Currency trading has always been a viable and lucrative way to invest. It’s generally safe, particularly when you’re trading with relatively stable currencies, such as the Yen, Pesos or Euros, and can lead you to a neat hobby like collecting foreign money. Currency trading has taken an interesting turn lately, though, that has some investors excited and some cautious. The new currency that has everyone talking is called “Bitcoin,” a form of internet currency that is decentralized and can be traded for any major currency being used today. It has all the apparent hallmarks of a great beginning to the ideal of a worldwide currency, but there are a handful of issues that should make any potential investor think twice before they jump in.
The rarity of bitcoin is artificial - since there are supposedly only 21 million in the internet ready to be “mined,” or which are in circulation now. Additionally, they are supposedly more difficult to find as more are found. Apparently, the 21 millionth coin will be nearly impossible to obtain. It is this scarcity, combined with the difficulty in obtaining the Bitcoins that has led to astronomical increases in their valuation, from only about a dollar a few years ago, to nearly $600 just a few days ago. The problem is that Bitcoins aren’t backed by anything but their scarcity. Do you know the problem with this? Remember “Beanie Babies?” They had relative scarcity as well. The same can be said for baseball cards, “Pogs,” and any of a hundred other fads that have come and gone in the last two decades. The difference is that Bitcoins are intended to be collected as a form of payment, rather than as a fun hobby.
“Mining” for Bitcoins
Supposedly, there are 21 million Bitcoins “scattered” around the internet. Initially, they were relatively easy to find, but today, it’s much more complicated to find them. You might think that this term “mining” for Bitcoins implies that they’re free if you simply put in a little work, but this simply isn’t the case. The algorithms that are mined are now so complicated that advanced computers are required to handle the work. No, your 10-year-old desktop with a flickering screen isn’t going to cut it. The equipment that is produced for this task, which is advertised around the internet, costs thousands of dollars today, and is complicated to set up and operate. No novice in computing could even come close to turning a profit.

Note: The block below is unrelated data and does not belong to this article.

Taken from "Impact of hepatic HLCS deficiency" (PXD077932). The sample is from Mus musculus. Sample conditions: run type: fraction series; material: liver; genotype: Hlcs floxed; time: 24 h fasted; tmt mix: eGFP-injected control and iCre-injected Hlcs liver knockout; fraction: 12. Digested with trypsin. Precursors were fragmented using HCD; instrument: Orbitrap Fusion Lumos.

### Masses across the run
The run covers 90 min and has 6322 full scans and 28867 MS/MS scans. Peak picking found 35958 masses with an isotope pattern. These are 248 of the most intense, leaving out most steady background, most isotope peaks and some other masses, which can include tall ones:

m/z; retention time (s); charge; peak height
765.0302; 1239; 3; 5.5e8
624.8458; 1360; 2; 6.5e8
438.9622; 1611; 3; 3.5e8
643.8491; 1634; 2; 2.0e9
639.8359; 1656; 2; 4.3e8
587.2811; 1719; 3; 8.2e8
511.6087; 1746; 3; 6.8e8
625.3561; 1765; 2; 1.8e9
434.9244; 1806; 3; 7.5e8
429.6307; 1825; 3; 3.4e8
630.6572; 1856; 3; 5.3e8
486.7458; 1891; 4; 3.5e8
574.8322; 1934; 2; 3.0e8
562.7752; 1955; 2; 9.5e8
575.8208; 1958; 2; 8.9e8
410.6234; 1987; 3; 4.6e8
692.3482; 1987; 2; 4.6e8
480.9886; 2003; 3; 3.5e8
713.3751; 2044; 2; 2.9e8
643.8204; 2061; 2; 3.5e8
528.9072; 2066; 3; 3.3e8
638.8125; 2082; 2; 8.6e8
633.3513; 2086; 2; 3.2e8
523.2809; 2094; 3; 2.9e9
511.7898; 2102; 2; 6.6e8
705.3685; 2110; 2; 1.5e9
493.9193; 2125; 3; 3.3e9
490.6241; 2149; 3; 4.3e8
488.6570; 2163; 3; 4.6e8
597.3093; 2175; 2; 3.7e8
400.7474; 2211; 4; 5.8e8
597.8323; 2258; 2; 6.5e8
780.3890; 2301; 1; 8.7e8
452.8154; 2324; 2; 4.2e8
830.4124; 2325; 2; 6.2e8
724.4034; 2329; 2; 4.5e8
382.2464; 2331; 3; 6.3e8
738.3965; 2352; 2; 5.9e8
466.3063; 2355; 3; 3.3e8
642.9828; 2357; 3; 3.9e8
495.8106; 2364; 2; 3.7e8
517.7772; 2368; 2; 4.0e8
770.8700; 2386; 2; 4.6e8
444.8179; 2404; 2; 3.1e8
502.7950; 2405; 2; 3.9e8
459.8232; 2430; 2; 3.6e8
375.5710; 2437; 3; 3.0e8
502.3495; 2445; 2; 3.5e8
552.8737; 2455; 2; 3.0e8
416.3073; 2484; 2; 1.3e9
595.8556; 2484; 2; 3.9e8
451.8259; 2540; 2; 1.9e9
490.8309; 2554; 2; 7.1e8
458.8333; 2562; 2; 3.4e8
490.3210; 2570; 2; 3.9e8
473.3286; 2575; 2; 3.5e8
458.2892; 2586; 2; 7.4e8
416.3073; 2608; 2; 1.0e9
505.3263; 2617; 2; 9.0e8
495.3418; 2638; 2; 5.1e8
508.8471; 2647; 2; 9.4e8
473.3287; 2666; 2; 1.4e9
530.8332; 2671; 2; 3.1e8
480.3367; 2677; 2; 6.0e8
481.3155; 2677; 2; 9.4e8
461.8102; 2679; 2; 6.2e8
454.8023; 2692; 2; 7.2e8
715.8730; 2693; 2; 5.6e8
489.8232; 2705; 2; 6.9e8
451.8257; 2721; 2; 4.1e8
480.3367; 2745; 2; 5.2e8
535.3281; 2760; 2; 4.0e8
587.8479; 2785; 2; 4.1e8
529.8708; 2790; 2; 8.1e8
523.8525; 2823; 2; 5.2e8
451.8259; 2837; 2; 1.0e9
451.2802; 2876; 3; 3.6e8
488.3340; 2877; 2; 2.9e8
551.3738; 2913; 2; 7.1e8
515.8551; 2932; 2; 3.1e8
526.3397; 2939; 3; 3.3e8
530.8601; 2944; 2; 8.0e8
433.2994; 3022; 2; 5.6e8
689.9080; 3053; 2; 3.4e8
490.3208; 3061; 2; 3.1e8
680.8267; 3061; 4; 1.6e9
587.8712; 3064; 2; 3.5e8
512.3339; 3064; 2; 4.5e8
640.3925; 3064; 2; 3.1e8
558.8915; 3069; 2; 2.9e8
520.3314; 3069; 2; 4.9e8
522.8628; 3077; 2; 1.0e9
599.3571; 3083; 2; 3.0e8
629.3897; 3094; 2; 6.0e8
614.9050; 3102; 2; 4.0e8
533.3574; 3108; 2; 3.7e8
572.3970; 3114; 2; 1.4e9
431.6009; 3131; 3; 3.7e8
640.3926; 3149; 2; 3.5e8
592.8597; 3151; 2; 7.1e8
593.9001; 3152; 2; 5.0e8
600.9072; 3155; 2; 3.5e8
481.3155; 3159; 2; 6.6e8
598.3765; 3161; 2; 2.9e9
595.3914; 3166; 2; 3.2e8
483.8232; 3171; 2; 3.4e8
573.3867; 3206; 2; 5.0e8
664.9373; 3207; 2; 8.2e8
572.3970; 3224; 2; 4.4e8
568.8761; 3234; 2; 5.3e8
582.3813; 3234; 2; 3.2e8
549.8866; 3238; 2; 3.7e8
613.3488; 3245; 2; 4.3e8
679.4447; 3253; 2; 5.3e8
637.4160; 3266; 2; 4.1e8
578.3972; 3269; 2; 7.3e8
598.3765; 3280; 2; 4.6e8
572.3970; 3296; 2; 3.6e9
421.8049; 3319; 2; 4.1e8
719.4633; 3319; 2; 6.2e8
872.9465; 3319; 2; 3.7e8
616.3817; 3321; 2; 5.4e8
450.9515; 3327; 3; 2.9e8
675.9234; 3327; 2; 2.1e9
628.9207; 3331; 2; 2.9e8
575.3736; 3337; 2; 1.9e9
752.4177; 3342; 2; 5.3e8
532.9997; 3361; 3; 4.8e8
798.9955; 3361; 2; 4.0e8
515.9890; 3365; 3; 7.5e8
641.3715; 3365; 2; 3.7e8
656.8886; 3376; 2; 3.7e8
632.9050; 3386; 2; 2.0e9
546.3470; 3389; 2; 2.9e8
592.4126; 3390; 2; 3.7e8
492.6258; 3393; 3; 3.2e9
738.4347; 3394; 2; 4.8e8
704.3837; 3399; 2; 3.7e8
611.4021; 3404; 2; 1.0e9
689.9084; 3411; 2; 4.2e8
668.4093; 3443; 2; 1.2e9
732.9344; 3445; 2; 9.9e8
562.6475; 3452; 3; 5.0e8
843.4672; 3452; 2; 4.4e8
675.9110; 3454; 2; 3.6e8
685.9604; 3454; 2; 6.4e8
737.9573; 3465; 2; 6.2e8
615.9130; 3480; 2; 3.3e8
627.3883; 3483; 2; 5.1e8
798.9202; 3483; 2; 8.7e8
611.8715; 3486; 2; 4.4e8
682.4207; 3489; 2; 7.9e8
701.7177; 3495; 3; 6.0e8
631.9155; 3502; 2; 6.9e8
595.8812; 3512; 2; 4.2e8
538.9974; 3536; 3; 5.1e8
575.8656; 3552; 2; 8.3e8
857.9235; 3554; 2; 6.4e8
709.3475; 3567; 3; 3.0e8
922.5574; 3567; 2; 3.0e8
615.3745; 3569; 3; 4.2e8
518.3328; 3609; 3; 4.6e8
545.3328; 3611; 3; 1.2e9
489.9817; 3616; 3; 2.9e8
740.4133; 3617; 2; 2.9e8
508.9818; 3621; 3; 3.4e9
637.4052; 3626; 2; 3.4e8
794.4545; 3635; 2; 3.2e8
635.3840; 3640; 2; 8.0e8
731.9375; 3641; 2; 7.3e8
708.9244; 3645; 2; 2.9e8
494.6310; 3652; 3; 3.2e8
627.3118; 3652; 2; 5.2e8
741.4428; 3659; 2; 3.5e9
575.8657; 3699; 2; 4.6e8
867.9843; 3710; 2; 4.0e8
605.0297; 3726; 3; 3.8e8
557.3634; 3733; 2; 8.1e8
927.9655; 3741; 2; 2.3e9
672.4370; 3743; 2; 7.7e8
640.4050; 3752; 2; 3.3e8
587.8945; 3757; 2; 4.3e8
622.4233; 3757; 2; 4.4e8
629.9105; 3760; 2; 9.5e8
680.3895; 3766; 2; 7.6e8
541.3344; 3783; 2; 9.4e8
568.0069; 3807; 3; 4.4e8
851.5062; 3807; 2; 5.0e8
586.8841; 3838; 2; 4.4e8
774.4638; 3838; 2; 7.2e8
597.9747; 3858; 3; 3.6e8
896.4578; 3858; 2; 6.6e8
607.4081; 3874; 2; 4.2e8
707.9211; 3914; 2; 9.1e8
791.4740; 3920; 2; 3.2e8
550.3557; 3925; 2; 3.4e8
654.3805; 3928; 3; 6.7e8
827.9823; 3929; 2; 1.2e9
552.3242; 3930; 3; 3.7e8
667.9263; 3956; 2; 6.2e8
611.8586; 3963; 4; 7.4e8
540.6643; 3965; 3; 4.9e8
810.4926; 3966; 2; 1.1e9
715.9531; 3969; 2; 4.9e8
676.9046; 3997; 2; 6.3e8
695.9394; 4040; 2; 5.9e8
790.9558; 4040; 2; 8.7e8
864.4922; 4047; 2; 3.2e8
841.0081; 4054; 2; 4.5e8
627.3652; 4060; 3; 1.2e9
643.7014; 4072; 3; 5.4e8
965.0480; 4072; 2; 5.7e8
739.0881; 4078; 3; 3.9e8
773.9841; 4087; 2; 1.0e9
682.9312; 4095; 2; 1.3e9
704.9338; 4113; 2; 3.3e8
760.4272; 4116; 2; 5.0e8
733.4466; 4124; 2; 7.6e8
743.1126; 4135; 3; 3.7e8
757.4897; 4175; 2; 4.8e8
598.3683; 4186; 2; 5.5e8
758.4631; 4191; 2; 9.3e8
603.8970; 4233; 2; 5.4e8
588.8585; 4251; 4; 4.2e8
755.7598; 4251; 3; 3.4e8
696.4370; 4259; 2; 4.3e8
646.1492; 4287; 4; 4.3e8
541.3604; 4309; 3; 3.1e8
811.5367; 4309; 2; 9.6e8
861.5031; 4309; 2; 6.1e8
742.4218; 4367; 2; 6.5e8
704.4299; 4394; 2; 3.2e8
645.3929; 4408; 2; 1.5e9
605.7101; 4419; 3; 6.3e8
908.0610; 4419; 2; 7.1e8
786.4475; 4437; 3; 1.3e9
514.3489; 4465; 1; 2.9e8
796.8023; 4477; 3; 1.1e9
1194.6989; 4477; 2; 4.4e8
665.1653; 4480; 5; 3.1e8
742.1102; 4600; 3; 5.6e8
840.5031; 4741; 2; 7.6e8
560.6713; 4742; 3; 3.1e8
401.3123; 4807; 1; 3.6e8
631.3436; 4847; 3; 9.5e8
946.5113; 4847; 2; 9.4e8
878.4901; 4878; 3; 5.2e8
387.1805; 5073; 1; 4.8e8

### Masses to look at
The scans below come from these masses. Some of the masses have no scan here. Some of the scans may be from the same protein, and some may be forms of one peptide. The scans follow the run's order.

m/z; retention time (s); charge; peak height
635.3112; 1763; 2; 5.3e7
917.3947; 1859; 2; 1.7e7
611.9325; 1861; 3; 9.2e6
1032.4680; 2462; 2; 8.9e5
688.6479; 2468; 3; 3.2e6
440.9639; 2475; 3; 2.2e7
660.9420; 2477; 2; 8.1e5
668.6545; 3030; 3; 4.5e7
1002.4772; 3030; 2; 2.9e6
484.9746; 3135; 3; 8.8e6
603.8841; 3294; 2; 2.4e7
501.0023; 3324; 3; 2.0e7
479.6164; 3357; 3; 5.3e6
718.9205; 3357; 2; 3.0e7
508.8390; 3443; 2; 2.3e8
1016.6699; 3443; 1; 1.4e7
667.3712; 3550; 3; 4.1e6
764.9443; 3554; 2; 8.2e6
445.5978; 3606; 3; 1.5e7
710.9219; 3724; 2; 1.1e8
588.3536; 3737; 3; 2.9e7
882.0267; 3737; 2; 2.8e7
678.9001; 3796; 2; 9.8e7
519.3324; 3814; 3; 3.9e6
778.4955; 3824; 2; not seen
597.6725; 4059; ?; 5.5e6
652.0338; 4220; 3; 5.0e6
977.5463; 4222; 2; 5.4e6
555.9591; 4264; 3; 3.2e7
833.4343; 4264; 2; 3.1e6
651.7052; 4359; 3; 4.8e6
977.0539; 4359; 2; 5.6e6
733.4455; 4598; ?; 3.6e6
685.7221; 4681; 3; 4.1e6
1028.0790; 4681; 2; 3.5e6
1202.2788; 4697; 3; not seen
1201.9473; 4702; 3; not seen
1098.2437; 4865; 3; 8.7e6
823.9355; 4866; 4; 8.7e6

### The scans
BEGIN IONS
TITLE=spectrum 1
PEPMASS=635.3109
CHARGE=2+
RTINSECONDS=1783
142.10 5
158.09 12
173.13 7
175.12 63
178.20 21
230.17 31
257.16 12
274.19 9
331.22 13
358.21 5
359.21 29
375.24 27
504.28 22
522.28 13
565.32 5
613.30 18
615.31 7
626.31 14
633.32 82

One of the biggest hurdles that Bitcoin has to contend with is the relatively slow adaptation of the form of payment among traditional resellers. There are a few merchants that take them as a form of payment, but certainly nowhere near the number that now accept Paypal as a form of payment. It remains to be seen whether merchants embrace this new currency, or simply avoid it all together.
The Criminal Connection
Unfortunately, Bitcoin’s major benefits also act in a very real way as a drawback. The anonymity afforded to users of this form of payment make it as good as using cash, and that’s one of the things about it that draws a criminal element. The black market website “Silk Road” for example, accepted Bitcoin as a form of payment for such things as drugs and hit men. This layer of anonymity allowed criminals to break the law and endanger the lives of others with impunity.
In conclusion, it may be tempting to try to jump on the Bitcoin bandwagon, particularly since it seems as though the price is just going up and up. The problem is that the electronic currency might just not be as great as some tech lovers seem to think it is. The opportunities for fraud are immense, and it would only take one crashed computer for you to lose a bundle with no recourse whatsoever to recover your investment. Additionally, the current going price appears to be far too high. Like the “Dot-Com boom” of just a few years ago, it seems that this currency is currently inflated because it’s popular and the “next new thing.” Smart investors would be wise, though, to tread very, very carefully, knowing that once (and if) the currency is established permanently, the price will quickly drop to a much more reasonable level. It’s simply unrealistic to believe that any investment will only rise as time passes. Tread VERY carefully, and consult your financial advisor before making any rash decisions with large sums of your nest egg involved!